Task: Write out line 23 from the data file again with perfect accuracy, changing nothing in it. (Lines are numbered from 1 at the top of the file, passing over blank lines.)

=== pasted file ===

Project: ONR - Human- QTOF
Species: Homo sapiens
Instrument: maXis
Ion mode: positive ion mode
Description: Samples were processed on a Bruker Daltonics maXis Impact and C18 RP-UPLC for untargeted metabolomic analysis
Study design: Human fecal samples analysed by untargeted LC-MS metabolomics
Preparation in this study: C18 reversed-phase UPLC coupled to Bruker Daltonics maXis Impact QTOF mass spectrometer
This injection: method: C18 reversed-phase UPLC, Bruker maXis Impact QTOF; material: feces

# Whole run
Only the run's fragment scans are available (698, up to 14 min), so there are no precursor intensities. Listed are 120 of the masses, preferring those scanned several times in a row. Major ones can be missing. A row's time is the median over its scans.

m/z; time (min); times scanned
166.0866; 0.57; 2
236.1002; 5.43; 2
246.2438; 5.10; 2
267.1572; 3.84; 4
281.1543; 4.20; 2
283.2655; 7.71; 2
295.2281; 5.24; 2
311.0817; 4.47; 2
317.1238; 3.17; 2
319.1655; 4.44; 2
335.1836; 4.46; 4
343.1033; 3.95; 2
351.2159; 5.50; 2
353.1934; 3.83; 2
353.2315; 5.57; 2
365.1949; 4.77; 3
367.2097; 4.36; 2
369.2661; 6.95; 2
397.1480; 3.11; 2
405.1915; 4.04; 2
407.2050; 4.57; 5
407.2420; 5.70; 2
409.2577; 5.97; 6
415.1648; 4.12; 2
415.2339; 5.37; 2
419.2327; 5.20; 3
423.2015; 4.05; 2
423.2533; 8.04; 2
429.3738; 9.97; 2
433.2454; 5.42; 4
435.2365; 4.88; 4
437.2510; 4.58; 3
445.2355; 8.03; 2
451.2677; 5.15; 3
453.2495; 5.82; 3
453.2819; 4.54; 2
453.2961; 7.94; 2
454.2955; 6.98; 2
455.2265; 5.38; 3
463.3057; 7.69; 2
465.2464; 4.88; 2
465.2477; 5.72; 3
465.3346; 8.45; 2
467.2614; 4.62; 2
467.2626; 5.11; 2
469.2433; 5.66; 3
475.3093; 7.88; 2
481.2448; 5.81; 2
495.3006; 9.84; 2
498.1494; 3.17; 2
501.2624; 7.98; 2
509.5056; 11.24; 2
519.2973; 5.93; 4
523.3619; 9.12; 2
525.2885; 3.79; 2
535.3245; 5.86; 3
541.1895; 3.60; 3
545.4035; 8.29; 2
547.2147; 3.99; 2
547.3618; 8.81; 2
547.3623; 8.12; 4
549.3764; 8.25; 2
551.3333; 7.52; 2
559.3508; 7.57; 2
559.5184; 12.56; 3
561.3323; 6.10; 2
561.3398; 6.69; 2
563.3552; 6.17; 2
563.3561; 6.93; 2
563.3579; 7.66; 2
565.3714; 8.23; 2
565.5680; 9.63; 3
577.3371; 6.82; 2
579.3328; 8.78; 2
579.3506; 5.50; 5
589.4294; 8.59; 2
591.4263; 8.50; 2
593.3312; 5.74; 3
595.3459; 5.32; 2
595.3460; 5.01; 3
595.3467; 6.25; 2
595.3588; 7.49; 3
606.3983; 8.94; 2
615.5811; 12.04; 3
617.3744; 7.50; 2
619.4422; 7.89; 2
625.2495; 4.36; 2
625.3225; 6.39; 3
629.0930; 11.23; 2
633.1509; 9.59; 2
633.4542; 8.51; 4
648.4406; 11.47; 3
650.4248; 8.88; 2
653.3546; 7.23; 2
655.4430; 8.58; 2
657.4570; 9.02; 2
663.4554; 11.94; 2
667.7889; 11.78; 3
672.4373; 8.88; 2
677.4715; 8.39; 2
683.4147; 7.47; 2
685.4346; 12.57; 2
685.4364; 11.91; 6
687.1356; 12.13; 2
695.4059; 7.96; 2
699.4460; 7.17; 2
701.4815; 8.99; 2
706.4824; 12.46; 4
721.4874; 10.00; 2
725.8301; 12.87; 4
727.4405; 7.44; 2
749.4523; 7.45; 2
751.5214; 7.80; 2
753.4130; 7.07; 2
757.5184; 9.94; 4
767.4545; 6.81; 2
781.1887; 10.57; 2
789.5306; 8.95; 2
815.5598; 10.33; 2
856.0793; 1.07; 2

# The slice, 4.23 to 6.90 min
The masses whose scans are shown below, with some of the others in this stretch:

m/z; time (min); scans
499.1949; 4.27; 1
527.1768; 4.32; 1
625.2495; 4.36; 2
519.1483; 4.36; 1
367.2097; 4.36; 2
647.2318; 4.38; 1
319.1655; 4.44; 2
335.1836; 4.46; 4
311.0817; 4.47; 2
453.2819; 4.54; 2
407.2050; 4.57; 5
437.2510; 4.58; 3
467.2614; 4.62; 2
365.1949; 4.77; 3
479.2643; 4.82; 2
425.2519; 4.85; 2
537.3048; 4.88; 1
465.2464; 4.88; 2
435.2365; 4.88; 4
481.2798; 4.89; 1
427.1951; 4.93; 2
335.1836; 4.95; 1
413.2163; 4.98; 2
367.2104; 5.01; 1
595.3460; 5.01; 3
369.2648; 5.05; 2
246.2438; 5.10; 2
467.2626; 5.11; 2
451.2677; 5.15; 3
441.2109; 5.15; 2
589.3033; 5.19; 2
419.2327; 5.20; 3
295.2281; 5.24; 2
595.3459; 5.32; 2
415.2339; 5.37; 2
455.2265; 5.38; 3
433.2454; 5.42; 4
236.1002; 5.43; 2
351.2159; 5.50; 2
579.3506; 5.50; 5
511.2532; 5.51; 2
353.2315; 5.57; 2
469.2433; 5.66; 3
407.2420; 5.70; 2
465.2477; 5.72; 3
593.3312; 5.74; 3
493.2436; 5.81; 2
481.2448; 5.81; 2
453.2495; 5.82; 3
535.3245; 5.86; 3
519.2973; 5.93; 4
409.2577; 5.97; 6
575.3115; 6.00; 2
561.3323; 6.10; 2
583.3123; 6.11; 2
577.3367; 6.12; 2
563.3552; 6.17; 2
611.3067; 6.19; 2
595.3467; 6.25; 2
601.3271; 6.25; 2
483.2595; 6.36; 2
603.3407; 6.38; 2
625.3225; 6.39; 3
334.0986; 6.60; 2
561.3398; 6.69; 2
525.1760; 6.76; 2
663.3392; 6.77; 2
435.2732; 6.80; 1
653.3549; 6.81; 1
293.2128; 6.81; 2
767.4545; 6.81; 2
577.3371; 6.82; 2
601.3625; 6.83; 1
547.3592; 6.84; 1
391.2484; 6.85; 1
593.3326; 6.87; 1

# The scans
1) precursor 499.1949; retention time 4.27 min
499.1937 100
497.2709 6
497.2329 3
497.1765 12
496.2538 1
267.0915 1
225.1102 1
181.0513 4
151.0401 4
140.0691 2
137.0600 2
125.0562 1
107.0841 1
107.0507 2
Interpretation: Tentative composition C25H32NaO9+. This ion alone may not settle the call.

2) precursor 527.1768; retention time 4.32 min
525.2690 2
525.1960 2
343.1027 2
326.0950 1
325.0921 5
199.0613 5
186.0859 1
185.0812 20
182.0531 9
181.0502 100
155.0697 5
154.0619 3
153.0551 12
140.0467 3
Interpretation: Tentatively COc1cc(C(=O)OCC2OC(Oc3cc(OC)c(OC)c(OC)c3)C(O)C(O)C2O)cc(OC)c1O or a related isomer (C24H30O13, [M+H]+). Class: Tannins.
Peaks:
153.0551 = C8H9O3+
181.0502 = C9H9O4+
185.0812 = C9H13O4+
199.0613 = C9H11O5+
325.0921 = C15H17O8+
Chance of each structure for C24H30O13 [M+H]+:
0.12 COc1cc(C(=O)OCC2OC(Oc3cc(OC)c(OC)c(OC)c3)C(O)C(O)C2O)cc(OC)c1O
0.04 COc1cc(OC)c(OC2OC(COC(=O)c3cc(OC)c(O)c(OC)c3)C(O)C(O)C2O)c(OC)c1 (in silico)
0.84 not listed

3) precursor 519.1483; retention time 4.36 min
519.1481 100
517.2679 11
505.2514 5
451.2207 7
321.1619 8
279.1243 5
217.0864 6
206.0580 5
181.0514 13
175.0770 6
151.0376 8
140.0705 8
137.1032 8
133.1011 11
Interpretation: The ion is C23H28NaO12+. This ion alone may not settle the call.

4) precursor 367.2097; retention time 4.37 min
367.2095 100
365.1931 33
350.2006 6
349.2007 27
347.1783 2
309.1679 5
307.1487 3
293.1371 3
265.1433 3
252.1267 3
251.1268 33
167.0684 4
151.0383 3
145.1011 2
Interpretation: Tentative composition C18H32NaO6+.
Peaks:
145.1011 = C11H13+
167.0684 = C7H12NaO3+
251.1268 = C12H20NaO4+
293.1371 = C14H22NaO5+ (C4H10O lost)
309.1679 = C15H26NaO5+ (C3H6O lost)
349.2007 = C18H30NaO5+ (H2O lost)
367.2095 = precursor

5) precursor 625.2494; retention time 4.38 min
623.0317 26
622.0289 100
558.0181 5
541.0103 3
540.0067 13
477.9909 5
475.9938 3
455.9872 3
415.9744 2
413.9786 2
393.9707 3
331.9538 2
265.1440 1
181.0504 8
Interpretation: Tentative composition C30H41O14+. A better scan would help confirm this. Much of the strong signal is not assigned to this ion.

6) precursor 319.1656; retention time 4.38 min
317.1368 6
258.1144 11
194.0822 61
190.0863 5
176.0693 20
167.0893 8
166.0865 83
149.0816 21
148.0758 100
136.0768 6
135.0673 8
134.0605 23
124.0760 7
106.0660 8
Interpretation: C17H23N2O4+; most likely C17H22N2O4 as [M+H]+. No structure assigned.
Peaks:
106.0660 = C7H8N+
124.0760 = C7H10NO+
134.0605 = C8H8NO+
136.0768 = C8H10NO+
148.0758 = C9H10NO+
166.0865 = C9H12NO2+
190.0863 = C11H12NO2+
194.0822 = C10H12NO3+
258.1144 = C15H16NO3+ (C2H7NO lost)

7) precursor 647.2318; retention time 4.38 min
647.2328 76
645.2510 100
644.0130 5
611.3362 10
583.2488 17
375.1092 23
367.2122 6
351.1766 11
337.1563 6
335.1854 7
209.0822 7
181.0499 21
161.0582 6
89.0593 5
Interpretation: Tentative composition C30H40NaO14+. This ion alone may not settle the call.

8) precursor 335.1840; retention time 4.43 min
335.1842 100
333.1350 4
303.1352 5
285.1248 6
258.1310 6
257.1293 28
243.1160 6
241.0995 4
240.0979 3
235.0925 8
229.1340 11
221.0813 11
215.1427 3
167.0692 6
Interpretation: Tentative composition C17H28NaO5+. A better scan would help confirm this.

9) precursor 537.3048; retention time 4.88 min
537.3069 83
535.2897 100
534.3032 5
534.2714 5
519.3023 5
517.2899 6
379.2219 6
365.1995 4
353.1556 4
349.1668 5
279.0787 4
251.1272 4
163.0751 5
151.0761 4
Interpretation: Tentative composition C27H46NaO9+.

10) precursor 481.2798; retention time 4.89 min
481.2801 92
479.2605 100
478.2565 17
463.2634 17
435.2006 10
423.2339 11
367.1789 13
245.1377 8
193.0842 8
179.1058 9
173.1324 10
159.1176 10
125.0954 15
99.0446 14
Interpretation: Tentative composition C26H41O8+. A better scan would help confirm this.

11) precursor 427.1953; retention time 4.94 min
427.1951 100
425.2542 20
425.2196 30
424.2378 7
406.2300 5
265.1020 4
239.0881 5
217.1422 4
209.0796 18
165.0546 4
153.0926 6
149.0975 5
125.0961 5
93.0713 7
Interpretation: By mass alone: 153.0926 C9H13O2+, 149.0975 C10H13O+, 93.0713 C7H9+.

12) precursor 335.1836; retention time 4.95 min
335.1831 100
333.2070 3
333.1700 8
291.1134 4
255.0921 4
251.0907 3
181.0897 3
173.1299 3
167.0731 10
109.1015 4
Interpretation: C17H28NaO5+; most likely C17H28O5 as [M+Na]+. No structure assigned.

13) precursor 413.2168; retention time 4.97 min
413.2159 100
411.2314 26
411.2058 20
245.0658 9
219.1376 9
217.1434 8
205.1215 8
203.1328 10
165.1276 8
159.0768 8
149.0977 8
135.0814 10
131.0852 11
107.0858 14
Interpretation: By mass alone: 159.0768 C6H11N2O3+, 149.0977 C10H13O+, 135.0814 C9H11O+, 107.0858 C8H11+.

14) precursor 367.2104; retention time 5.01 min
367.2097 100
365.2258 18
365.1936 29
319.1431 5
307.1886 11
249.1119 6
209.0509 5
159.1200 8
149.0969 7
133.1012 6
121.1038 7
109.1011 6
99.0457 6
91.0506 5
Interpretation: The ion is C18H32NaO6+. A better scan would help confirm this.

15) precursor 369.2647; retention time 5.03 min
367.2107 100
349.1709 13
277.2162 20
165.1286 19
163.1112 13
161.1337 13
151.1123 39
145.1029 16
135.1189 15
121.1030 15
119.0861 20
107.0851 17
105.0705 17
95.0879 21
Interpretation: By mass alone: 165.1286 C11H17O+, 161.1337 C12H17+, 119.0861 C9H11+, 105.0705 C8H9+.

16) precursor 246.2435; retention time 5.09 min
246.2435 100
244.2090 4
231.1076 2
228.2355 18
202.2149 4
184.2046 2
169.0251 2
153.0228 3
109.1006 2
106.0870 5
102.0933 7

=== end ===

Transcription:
343.1033; 3.95; 2